A Comparison of White Matter Microstructure and its Relationship with Cognition in Younger and Older Adults




Sheriff, Abu-Bakar

Journal Title

Journal ISSN

Volume Title



Background: Given the growing aging population, it is crucial to better understand the neurobiological underpinnings of healthy aging and how changes in structure relate to changes in function. The current study derived diffusion tensor imaging (DTI) metrics of white matter microstructure in younger and older adults to simulate the healthy aging process. Methods: The DTI metrics of fractional anisotropy (FA) and mean diffusivity (MD) as well as the cognitive domains of memory and executive function were examined in 34 healthy participants divided into older adults (17; Mean = 70.9, SD = 5.4) and younger adults (17; Mean = 28.1, SD = 2.8). Cognitive performance on the California Verbal Learning Test 2nd Edition (CVLT-II) and the trails making test (Trails-A & Trails-B) were used to evaluate memory and executive function, respectively. The differences in white matter microstructure between older and younger adults were analyzed using tract based spatial statistics (TBSS; p < 0.05, corrected for multiple comparisons) in FSL. Associations between the DTI metrics and cognition were then evaluated for each group. Results: Older adults had lower FA and higher MD in diffuse brain regions, including major tracts such as the corticospinal tract, corpus callosum and superior and inferior longitudinal fasciculi. There was a significant negative correlation between executive function and MD in the right superior and anterior corona radiata and the body of the corpus callosum of older adults. No significant relationship was detected between memory performance and DTI metrics in older adults. Furthermore, no significant relationships were detected between memory or executive function performance and FA or MD in younger adults. Conclusions: The differences in DTI metrics between groups as well as the association between MD and executive function support further examinations into the healthy aging process. Future studies should use longitudinal designs with large sample sizes to better understand changes and trajectories during healthy aging.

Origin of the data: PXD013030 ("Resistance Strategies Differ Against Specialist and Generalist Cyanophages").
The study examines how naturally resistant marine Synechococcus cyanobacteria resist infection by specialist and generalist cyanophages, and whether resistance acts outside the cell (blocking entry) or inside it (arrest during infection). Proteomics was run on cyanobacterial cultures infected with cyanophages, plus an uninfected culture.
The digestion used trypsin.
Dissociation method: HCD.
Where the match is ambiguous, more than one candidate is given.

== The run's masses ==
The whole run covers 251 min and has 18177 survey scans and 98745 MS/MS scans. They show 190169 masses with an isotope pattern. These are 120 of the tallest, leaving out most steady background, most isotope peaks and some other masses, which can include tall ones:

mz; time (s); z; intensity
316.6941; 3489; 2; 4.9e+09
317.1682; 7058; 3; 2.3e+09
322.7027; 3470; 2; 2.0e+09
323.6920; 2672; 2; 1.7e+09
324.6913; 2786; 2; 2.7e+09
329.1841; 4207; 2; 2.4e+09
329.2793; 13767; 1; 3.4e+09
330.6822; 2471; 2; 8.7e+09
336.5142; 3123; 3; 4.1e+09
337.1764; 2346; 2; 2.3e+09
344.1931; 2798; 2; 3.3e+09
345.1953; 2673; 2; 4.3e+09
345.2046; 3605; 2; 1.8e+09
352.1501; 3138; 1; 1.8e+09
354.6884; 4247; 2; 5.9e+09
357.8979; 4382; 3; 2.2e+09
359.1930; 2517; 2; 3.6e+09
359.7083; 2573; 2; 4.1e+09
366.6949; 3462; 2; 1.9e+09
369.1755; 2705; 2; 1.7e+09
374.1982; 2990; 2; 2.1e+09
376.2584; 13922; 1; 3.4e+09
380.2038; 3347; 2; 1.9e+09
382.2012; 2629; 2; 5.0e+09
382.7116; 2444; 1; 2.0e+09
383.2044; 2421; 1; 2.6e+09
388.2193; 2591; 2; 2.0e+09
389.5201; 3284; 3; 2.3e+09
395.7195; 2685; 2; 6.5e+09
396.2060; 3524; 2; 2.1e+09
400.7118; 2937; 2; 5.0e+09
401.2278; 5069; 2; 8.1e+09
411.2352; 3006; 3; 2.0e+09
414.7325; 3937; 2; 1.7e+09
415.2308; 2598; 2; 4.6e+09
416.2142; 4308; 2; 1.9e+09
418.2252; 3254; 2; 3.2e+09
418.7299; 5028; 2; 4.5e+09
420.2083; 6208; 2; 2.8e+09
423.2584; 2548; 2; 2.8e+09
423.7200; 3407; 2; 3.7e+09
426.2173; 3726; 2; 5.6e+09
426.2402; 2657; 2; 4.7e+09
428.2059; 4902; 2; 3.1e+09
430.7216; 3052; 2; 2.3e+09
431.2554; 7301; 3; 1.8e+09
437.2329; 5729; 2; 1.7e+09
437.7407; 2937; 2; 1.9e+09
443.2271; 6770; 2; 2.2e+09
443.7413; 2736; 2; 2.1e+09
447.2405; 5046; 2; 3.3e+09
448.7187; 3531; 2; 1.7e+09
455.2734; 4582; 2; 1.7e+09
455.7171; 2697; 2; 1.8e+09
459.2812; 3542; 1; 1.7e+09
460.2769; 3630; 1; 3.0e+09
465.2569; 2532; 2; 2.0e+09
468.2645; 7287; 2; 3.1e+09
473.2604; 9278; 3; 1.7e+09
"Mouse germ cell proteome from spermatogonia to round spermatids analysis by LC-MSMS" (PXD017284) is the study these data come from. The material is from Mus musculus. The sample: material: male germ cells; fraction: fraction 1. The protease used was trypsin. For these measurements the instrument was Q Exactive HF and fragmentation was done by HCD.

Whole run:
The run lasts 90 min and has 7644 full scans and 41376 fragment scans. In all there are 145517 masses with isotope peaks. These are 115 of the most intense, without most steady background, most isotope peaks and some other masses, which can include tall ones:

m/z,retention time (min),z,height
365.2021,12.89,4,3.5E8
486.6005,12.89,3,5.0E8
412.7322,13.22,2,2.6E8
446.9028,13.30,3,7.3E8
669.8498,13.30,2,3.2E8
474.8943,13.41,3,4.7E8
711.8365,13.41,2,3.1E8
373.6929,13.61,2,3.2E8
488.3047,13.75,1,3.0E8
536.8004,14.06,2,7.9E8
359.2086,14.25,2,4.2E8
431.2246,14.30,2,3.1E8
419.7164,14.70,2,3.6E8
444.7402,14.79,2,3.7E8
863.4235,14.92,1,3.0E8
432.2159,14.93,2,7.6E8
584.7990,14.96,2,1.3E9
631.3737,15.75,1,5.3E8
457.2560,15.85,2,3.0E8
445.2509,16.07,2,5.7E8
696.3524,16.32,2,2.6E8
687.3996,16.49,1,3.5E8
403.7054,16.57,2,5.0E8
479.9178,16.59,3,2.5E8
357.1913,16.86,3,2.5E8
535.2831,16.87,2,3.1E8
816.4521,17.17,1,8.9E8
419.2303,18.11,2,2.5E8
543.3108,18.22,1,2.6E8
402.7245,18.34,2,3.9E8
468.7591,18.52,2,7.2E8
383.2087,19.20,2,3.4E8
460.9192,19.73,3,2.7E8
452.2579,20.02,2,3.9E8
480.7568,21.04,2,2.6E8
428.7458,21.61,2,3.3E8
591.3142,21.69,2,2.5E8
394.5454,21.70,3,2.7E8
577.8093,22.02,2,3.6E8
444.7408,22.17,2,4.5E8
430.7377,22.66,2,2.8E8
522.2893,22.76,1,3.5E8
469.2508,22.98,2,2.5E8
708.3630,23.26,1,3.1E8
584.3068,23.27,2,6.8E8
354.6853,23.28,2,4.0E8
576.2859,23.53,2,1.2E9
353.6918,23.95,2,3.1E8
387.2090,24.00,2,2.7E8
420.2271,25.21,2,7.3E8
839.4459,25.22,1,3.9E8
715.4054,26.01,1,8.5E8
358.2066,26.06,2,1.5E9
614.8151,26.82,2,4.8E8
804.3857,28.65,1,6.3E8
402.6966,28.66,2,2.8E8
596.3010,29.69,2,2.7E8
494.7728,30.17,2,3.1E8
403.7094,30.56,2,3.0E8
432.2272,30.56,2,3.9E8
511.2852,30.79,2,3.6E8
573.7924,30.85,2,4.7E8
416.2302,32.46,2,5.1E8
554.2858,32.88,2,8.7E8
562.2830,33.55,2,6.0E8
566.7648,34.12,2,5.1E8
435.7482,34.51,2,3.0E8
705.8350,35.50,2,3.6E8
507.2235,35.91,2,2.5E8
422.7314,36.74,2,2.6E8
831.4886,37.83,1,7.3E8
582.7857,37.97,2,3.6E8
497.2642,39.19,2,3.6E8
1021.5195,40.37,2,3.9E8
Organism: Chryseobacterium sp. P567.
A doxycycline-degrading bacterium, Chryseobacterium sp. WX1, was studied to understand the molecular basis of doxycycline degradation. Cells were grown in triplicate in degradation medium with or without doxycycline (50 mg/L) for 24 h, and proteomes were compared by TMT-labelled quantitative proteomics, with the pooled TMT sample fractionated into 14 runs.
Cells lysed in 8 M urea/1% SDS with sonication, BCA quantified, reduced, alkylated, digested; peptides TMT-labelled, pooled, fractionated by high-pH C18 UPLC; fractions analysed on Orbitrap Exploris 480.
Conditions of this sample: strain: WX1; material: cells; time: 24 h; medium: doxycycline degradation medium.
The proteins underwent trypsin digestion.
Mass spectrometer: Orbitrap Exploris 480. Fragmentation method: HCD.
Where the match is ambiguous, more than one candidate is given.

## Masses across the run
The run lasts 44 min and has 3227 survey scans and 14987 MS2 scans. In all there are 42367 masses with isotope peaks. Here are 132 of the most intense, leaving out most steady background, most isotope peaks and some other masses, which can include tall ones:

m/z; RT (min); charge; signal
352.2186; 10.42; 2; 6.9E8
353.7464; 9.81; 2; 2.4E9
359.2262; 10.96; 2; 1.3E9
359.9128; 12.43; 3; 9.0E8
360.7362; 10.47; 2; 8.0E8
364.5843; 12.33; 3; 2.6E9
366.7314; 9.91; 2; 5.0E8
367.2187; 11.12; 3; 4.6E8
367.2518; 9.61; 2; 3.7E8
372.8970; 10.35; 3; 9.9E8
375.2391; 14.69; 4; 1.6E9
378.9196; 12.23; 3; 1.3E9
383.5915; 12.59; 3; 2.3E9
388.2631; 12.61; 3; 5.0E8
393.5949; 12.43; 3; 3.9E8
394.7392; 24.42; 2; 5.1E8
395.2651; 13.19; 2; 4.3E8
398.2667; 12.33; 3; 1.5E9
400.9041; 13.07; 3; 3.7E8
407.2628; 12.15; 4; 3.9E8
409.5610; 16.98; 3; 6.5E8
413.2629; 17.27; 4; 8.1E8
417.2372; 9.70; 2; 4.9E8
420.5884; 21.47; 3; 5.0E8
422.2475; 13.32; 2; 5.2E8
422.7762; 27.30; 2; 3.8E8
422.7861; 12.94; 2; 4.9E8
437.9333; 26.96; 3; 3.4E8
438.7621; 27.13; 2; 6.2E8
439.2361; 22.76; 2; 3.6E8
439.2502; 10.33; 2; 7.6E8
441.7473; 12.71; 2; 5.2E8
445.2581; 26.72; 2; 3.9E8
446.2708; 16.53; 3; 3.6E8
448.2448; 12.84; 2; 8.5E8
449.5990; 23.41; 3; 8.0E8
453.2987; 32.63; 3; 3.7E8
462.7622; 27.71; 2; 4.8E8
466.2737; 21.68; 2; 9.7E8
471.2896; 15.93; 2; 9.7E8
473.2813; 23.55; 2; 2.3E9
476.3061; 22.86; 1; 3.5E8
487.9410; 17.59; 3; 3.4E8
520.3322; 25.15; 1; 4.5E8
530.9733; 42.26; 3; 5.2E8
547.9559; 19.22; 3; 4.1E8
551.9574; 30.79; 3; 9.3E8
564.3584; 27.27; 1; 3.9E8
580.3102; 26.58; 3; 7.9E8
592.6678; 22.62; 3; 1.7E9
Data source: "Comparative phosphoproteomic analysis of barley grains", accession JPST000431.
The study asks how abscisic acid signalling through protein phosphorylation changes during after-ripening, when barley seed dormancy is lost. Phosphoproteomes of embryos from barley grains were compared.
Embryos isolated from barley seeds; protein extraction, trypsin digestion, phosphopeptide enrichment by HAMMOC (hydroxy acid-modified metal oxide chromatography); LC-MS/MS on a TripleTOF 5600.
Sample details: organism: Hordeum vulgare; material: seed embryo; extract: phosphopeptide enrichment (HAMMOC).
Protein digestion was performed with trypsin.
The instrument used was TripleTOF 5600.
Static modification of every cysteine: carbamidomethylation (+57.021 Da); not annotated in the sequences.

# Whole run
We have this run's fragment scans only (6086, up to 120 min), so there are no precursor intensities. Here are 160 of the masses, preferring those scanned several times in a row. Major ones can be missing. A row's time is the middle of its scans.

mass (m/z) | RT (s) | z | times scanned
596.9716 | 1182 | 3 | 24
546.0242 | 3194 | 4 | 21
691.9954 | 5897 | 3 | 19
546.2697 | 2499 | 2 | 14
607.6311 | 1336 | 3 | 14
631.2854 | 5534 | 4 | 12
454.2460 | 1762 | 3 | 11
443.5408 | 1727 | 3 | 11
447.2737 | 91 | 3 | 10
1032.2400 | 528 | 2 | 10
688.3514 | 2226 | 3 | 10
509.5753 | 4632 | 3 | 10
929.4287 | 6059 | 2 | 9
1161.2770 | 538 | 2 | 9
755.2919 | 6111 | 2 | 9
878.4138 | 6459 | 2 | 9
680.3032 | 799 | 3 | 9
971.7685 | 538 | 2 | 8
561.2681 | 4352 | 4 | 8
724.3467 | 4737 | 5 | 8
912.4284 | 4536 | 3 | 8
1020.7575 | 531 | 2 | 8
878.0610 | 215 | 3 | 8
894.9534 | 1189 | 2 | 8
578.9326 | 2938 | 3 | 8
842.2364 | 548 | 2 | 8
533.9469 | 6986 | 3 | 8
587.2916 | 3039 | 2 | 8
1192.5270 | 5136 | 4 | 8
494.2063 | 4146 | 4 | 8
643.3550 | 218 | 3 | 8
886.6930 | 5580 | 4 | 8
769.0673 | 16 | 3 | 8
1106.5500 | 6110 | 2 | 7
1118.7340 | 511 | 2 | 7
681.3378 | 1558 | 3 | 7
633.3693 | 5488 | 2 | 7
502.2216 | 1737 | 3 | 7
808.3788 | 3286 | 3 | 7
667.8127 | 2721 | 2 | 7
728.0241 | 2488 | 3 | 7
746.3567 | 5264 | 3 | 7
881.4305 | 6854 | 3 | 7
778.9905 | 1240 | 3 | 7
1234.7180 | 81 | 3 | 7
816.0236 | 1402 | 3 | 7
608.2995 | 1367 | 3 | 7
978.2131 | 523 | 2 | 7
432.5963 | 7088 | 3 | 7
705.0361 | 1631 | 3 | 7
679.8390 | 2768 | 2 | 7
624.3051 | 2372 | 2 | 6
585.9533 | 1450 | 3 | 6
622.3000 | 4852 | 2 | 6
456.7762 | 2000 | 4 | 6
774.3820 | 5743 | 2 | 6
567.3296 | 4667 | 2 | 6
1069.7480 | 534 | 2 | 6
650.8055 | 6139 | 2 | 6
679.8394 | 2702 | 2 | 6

White matter microstructure, diffusion tensor imaging, healthy aging, cognition, memory, executive function